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From Minstrels to the Machine
Edited by John Coyle
RRP: GBP 14.95
You Save: GBP 1.50
Price: GBP 13.45
This title is available for academic inspection (paperback only).
ISBN: 978 1 857549 89 8
Categories: 20th Century, British, Memoirs
Imprint: Lives and Letters
Published: June 2009
216 x 135 x 30 mm
Publisher: Carcanet Press
Also available in: eBook (EPUB), eBook (Kindle)
Try then to figure for yourself blood-red cliffs in to which a blue, shining mirror should have introduced itself for miles... the multicoloured boats grouped at the landing, the incredible blue of the sky, the incredible whiteness of the light... And a salad in a dish as large as a cart-wheel. And sweet cream cheese, with a sauce made of marc and other sweet herbs. And a pile, large enough to bury a man in, of apples, peaches, figs, grapes...
Ford Madox Ford spent his last years in the south of France, near Toulon. In Provence (1935), written four years before his death, he explores both the place and the idea of it: 'not a country nor the home of a race, but a frame of mind'. Suffused with a northern European's love for 'the Roman province that lies beneath the sun', Provence evokes scents of rosemary and thyme in the dry air, games of boules amid shadows of ancient ruins, the food and flinty local wines. Part memoir, part travel narrative, part history of the region, Provence displays Ford's wise, beguiling curiosity. Humorous, informed digressions take in the Albigensian heresy, bull-fighting, a favourite recipe for bouillabaisse, Henry James and Ellen Terry, the Troubadours and much else. Over the gaiety looms the coming barbarism, the 'fixed bayonets, machine guns, uniforms and arresting fists', against which Ford's Provence is a fragile, precious hope for civilised values.
This edition is based on the authoritative 1935 Lippincott edition and includes the original illustrations by Ford's companion, the outstanding American artist Biala.
Praise for Ford Madox Ford 'what Ford conveys above all is less his particular preference than his radical passion for the novel as an instrument and what can be done with it.'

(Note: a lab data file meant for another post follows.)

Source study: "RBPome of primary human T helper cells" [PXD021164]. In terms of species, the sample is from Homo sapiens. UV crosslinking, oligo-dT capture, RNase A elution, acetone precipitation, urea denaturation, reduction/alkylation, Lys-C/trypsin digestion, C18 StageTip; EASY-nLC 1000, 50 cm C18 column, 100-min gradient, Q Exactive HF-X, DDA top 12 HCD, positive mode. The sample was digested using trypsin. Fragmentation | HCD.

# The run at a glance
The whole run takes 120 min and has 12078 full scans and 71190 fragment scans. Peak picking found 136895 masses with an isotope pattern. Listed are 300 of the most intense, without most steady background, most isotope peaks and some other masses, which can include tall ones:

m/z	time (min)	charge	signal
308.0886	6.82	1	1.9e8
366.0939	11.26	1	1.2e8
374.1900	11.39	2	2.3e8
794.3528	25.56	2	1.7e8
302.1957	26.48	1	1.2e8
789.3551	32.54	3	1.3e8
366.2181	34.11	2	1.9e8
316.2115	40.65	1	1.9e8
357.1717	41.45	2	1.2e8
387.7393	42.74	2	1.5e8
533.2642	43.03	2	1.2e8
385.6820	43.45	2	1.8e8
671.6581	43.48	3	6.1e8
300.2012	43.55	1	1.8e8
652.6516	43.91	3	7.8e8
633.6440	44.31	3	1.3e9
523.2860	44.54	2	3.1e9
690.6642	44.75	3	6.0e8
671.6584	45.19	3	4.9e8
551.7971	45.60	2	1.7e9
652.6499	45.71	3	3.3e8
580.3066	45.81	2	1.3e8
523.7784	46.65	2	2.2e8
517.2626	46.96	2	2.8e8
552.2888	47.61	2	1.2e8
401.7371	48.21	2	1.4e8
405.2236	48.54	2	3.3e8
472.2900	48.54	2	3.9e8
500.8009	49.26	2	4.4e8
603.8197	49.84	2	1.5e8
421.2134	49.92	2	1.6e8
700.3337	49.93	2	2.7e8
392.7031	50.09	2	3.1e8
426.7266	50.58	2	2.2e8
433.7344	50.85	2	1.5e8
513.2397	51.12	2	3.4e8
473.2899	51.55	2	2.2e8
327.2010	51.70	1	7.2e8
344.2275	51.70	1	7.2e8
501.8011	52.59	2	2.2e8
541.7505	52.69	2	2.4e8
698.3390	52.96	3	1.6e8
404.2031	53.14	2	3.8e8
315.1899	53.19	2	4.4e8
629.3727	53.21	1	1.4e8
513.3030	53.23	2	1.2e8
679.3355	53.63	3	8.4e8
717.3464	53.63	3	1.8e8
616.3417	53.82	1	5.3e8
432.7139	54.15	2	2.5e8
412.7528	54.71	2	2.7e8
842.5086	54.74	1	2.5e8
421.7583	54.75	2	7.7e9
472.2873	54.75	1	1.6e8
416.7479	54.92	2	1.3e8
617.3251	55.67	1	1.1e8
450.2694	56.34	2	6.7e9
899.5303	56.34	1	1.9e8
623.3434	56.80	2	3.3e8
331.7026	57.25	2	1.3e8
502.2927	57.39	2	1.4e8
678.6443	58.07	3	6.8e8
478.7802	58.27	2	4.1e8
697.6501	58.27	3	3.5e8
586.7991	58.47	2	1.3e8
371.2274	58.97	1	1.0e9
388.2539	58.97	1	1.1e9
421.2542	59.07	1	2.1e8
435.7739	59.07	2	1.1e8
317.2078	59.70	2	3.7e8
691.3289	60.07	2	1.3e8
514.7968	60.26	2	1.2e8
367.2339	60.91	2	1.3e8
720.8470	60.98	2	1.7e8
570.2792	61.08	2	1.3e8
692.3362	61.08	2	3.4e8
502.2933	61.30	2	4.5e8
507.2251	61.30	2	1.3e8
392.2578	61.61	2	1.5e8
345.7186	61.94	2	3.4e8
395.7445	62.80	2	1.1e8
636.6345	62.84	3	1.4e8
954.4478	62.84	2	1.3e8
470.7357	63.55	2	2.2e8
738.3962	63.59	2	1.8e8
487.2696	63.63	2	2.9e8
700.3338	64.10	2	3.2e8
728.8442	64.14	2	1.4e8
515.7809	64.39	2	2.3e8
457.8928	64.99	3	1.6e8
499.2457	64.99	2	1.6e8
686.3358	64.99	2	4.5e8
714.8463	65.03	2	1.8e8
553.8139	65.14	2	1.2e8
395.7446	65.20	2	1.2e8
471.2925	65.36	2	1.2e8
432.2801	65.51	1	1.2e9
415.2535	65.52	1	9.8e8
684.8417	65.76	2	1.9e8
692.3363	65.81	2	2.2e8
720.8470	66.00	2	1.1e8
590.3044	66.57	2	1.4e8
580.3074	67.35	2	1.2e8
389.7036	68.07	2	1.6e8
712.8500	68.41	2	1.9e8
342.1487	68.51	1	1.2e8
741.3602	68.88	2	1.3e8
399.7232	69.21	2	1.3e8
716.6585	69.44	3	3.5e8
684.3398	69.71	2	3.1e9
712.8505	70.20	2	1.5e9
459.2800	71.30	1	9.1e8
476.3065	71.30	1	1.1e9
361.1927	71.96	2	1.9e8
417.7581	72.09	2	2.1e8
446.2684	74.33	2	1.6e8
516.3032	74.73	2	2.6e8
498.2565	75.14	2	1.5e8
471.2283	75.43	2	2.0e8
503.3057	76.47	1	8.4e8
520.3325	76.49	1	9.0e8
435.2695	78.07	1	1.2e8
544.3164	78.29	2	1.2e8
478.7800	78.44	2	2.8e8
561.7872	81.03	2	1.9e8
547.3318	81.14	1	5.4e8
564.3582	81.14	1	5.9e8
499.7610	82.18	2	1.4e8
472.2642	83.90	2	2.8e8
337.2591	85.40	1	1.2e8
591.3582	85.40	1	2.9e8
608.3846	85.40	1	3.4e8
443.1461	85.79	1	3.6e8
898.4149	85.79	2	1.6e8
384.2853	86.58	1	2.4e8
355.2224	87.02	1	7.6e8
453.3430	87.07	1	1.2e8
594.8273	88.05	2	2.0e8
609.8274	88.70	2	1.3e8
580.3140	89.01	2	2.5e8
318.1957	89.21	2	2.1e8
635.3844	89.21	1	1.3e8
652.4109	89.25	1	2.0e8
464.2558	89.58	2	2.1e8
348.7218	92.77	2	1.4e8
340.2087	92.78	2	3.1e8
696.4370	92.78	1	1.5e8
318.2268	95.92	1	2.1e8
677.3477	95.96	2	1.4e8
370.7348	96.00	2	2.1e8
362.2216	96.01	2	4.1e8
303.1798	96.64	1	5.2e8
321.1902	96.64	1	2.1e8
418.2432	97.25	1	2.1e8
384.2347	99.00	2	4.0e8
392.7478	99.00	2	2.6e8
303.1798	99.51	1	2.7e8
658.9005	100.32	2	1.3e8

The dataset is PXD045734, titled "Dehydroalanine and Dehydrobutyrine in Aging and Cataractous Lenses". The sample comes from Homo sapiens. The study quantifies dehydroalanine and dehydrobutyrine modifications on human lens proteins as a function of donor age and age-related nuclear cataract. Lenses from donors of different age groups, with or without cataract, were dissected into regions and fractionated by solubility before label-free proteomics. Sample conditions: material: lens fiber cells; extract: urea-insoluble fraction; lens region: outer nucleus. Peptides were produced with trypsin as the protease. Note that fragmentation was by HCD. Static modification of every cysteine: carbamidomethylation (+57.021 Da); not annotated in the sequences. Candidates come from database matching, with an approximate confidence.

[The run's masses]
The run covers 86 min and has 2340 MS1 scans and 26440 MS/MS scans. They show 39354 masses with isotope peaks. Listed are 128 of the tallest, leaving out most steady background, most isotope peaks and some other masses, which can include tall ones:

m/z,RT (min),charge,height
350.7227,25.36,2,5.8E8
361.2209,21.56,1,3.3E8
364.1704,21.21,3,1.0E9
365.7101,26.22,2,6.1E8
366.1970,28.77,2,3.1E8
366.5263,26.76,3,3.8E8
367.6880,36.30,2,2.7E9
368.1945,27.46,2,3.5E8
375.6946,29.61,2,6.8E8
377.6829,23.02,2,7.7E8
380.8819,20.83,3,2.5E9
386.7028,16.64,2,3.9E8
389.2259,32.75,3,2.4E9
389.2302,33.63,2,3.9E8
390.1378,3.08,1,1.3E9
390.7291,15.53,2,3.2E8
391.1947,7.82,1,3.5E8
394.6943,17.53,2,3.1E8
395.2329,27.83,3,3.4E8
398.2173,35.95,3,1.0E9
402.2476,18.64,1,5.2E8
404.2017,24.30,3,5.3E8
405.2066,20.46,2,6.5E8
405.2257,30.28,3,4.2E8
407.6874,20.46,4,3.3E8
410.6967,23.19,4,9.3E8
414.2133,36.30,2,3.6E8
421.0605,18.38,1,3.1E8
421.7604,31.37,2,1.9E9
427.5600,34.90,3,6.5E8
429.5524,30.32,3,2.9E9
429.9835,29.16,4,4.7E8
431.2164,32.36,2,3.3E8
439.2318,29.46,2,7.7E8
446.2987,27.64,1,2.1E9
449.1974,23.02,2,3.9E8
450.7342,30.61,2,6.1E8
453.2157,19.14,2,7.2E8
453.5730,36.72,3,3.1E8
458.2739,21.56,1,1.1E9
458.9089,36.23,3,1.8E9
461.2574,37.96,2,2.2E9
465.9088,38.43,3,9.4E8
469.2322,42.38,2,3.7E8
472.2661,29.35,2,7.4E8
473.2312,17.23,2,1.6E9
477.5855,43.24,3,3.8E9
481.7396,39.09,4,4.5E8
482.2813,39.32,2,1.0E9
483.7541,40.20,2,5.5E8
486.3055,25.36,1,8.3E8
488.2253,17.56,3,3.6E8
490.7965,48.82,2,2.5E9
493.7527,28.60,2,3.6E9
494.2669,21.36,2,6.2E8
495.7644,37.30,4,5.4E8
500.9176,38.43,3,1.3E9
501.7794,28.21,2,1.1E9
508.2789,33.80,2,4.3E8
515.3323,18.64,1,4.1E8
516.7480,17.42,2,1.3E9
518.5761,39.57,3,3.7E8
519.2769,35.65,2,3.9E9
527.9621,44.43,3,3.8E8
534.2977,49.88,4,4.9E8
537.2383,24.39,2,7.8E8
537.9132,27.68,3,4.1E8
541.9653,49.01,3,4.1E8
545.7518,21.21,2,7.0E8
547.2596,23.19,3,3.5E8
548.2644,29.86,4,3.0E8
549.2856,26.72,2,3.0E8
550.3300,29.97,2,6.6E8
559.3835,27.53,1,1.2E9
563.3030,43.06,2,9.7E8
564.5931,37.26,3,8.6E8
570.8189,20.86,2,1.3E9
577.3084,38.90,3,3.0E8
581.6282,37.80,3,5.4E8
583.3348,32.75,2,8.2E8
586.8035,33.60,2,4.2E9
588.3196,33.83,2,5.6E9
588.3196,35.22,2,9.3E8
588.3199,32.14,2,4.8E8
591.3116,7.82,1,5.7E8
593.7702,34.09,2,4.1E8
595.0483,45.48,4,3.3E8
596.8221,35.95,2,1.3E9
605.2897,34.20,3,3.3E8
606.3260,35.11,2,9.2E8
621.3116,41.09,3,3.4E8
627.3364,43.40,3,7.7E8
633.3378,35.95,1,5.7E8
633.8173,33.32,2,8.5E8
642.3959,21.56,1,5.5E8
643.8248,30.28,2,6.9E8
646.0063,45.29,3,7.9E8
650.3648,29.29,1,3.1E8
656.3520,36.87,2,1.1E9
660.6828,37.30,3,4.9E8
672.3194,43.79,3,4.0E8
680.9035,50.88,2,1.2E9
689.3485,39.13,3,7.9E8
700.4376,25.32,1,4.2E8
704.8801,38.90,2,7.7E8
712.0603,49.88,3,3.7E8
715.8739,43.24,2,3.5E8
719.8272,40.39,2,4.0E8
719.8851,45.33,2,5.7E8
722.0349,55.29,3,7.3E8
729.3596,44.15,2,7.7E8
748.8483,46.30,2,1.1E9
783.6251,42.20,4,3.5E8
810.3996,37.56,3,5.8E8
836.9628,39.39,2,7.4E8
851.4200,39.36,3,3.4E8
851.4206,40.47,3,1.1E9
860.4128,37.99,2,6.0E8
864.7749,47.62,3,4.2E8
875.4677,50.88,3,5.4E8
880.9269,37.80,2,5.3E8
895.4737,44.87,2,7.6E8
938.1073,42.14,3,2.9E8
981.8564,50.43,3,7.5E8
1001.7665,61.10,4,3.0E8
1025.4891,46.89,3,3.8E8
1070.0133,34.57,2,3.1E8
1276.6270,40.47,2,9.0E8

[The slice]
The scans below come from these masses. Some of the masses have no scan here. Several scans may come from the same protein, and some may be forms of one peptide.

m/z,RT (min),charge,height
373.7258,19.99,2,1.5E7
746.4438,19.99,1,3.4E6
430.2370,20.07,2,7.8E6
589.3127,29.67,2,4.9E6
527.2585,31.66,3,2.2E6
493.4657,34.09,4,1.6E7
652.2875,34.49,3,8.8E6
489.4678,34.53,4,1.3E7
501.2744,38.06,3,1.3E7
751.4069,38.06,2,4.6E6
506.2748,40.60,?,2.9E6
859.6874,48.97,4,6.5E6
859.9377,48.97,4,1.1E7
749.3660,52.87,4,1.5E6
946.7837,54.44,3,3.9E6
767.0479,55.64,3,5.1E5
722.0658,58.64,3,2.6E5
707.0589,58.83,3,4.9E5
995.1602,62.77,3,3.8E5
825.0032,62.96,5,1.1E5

C.H. Sisson 'It displays Ford's dedication to his art; it demonstrates, also, the possibilities of English prose in the hands of a master.'
Peter Ackroyd, The Sunday Times 'The Rash Act ought to be bought and read by all interested in the novel as an art form... The action takes place in the French South which Ford loved, but man no longer sustains the tradition of myth and history which that region once represented... Here in The Rash Act we have the death of morality and responsibility - a forbidding theme, but, in the paradox of art, it is made to serve a tapestry of rich colour and galloping vivacity.'
Anthony Burgess, Observer 'No Enemy is Ford Madox Ford's little-known First World War novel, musing and reflective, published for the first time in Britain by Carcanet and ably edited by Paul Skinner. Congratulations to them both.'
Alan Judd, Sunday Telegraph, Sunday 30th June 2002 'Of the various demands... that he show us the way in which a society works, that he show an understanding of the human heart, that he create characters in whose reality we believe and for whose fate we care, that he describe things and people so that we feel their physical presence, that he illuminate our moral consciousness, that he make us laugh and cry, that he delight us by his craftmanship, there is not one, it seems to me, that Ford does not completely satisfy.'
W. H. Auden
'Ford Madox Ford's Parad's End, arguably the most sophisticated British fiction to come out of that war. Carcanet's reissue of the first volume, Some Do Not (£18.95), is the first reliable text, reconstructing Ford's dramatic original ending. Brilliantly edited by Max Saunders and now to be filmed (scripted by Tom Stoppard), it deserves to be and will be better known.'
Alan Judd, Books of the Year 2010, The Spectator.'Of the various demands one can make of the novelist, that he show us the way in which a society works, that he show an understanding of the human heart, that he create characters whose reality we believe and for whose fate we care, that he describe things and people so that we feel their physical presence, that he illuminate our moral consciousness, that he make us laugh and cry, that he delight us by his craftsmanship, there is not one, it seems to me, that Ford does not completely satisfy. There are not many English novels which deserve to be called great: Parade's End is one of them.'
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